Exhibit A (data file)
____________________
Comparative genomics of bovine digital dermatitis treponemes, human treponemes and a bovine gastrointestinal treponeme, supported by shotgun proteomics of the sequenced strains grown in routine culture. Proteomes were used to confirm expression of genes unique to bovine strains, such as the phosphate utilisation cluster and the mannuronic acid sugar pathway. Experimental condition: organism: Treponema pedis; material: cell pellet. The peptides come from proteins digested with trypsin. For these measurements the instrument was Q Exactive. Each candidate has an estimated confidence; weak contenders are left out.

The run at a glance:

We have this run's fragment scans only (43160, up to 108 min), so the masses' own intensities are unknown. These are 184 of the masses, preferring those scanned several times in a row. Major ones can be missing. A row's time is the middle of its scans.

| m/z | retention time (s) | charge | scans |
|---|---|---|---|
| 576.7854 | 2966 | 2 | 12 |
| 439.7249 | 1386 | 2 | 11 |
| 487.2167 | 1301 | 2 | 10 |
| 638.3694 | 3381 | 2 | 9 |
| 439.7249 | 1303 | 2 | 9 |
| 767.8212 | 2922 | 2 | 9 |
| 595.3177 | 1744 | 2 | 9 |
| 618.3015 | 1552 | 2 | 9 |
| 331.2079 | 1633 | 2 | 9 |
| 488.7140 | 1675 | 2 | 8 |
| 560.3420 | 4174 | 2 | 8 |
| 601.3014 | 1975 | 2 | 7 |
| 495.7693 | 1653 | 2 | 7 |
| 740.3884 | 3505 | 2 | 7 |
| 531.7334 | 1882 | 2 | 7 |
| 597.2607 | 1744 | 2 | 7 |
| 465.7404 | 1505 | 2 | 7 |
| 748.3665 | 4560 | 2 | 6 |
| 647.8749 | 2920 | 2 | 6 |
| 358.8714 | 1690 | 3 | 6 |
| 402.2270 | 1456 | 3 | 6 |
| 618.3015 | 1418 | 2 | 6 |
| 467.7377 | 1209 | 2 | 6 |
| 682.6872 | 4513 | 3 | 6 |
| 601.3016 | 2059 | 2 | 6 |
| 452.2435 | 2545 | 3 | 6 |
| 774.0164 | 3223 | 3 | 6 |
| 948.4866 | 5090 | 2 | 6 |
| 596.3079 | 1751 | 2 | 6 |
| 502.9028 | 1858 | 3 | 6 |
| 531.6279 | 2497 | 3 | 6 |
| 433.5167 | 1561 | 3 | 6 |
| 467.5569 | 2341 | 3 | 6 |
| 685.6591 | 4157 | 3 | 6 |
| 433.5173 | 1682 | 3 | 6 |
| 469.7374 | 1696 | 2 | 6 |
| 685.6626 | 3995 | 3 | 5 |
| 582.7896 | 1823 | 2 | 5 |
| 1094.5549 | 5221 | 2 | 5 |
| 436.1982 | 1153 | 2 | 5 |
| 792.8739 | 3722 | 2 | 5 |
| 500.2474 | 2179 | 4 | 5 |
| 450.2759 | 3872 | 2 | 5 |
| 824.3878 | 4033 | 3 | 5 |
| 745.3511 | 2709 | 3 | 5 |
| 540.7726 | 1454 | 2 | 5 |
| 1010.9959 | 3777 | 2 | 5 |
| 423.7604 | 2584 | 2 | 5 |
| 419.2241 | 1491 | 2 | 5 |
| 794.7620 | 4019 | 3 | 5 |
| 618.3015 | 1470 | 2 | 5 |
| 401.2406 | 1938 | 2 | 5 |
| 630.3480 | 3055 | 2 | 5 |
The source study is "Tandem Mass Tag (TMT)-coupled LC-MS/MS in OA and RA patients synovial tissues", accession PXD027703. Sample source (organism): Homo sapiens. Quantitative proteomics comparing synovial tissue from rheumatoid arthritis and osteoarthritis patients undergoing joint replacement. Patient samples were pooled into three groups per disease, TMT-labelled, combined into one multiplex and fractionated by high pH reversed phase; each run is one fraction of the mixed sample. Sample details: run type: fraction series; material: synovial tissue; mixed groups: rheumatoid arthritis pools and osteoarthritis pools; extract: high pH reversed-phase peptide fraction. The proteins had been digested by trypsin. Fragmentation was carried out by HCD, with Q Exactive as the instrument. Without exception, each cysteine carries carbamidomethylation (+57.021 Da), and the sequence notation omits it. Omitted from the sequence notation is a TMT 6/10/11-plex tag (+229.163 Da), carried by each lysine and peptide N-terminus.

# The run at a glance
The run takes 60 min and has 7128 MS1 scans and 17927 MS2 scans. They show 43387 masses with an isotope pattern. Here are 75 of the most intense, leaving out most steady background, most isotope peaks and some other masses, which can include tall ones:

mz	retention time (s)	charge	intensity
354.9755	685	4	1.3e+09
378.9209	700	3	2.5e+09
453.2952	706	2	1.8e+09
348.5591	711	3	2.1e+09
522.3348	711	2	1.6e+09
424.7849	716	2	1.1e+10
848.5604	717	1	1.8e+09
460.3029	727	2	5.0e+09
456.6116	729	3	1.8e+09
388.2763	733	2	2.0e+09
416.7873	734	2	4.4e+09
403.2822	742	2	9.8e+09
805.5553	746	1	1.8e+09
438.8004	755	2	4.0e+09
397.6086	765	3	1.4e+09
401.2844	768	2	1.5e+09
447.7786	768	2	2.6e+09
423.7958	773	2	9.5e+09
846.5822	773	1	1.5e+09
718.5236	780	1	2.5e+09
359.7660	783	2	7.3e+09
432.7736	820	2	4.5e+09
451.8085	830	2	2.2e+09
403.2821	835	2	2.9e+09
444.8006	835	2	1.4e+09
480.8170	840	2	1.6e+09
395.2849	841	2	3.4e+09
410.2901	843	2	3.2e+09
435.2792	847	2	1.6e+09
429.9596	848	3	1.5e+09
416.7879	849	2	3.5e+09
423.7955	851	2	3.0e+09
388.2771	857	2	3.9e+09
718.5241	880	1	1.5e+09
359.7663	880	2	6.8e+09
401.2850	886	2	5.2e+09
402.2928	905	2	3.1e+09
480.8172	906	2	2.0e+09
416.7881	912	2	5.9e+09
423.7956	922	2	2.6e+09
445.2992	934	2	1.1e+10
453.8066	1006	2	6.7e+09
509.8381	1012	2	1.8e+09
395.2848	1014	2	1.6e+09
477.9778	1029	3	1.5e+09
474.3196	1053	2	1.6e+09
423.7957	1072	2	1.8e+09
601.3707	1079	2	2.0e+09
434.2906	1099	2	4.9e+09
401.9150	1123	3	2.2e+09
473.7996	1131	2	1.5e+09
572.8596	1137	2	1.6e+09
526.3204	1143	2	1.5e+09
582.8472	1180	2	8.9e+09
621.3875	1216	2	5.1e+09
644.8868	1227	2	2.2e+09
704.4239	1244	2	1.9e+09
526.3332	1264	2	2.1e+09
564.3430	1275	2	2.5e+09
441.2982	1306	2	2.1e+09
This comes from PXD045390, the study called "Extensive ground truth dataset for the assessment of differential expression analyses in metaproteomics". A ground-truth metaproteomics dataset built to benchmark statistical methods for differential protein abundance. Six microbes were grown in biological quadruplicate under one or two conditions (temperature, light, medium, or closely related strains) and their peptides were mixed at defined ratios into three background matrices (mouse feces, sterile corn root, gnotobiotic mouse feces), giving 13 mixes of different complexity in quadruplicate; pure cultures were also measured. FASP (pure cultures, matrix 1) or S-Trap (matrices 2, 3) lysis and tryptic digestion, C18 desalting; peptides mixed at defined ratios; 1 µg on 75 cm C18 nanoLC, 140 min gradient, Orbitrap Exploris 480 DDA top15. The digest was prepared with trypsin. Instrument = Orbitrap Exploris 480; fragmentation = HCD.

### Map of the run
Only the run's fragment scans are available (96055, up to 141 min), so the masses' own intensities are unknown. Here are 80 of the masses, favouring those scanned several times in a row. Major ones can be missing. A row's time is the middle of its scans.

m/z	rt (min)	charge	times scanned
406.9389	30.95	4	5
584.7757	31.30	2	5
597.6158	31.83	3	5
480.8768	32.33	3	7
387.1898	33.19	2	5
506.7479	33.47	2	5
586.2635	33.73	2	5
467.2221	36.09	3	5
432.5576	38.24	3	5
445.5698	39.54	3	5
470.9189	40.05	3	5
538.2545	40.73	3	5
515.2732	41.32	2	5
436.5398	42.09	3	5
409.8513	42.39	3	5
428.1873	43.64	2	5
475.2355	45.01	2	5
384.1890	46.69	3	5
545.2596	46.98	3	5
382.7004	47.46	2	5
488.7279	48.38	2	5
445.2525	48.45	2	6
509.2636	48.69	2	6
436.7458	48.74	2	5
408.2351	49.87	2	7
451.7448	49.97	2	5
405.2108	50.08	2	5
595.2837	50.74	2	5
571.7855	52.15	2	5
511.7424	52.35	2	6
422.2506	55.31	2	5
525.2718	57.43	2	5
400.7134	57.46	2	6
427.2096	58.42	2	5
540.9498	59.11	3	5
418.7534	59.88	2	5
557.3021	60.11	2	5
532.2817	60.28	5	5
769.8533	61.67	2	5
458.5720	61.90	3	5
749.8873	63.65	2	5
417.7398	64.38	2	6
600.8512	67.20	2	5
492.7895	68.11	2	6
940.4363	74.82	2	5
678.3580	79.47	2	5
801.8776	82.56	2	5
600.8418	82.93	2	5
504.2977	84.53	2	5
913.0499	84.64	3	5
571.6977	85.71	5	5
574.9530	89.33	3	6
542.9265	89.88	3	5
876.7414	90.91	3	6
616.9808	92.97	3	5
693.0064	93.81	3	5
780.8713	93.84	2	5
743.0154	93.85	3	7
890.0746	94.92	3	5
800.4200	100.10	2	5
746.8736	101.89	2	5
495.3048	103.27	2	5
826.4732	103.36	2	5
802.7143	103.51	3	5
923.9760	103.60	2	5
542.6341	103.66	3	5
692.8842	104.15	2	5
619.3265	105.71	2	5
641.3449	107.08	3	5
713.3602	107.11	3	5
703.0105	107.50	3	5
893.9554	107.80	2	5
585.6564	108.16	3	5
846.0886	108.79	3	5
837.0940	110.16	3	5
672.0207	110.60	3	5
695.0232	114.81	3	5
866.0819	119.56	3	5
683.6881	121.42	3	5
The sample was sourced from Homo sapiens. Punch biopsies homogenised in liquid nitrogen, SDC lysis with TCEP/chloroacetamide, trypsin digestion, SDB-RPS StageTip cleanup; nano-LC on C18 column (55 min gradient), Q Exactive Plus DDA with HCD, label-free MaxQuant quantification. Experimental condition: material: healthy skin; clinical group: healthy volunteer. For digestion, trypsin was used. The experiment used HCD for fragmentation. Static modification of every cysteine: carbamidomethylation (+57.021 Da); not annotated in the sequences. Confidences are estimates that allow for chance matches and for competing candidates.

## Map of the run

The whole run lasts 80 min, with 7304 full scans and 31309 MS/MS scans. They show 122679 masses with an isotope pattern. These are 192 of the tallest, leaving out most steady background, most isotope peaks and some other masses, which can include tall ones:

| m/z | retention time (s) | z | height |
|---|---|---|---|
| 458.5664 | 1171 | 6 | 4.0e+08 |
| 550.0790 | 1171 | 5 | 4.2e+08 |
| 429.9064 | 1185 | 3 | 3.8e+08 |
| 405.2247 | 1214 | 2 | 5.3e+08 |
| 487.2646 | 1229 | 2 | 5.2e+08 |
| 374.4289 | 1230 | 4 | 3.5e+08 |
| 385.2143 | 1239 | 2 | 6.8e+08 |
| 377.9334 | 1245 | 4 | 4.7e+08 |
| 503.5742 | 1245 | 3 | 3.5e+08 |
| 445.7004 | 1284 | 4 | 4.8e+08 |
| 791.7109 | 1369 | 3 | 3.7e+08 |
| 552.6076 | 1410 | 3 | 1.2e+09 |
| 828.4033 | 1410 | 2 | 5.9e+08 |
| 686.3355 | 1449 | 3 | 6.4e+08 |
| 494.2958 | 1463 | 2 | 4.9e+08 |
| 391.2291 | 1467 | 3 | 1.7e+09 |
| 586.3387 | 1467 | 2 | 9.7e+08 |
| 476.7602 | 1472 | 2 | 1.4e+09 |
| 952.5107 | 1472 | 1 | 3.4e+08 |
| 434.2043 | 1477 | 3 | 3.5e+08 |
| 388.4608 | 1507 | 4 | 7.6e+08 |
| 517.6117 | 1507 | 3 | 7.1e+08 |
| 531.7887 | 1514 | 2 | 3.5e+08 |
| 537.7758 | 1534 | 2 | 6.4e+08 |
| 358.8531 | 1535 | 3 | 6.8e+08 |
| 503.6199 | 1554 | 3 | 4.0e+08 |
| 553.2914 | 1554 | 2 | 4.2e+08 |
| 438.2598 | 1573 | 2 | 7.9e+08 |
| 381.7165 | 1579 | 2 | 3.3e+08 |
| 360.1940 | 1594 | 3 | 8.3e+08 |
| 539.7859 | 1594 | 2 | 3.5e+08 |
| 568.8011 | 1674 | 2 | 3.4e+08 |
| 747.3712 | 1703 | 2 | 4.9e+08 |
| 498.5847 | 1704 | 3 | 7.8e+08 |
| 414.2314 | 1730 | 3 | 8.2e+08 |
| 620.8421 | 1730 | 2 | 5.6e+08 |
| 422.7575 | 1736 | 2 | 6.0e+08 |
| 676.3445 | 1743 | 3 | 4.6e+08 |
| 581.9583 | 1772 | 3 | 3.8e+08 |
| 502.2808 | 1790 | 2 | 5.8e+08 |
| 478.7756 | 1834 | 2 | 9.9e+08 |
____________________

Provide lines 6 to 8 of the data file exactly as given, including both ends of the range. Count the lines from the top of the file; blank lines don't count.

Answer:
| 576.7854 | 2966 | 2 | 12 |
| 439.7249 | 1386 | 2 | 11 |
| 487.2167 | 1301 | 2 | 10 |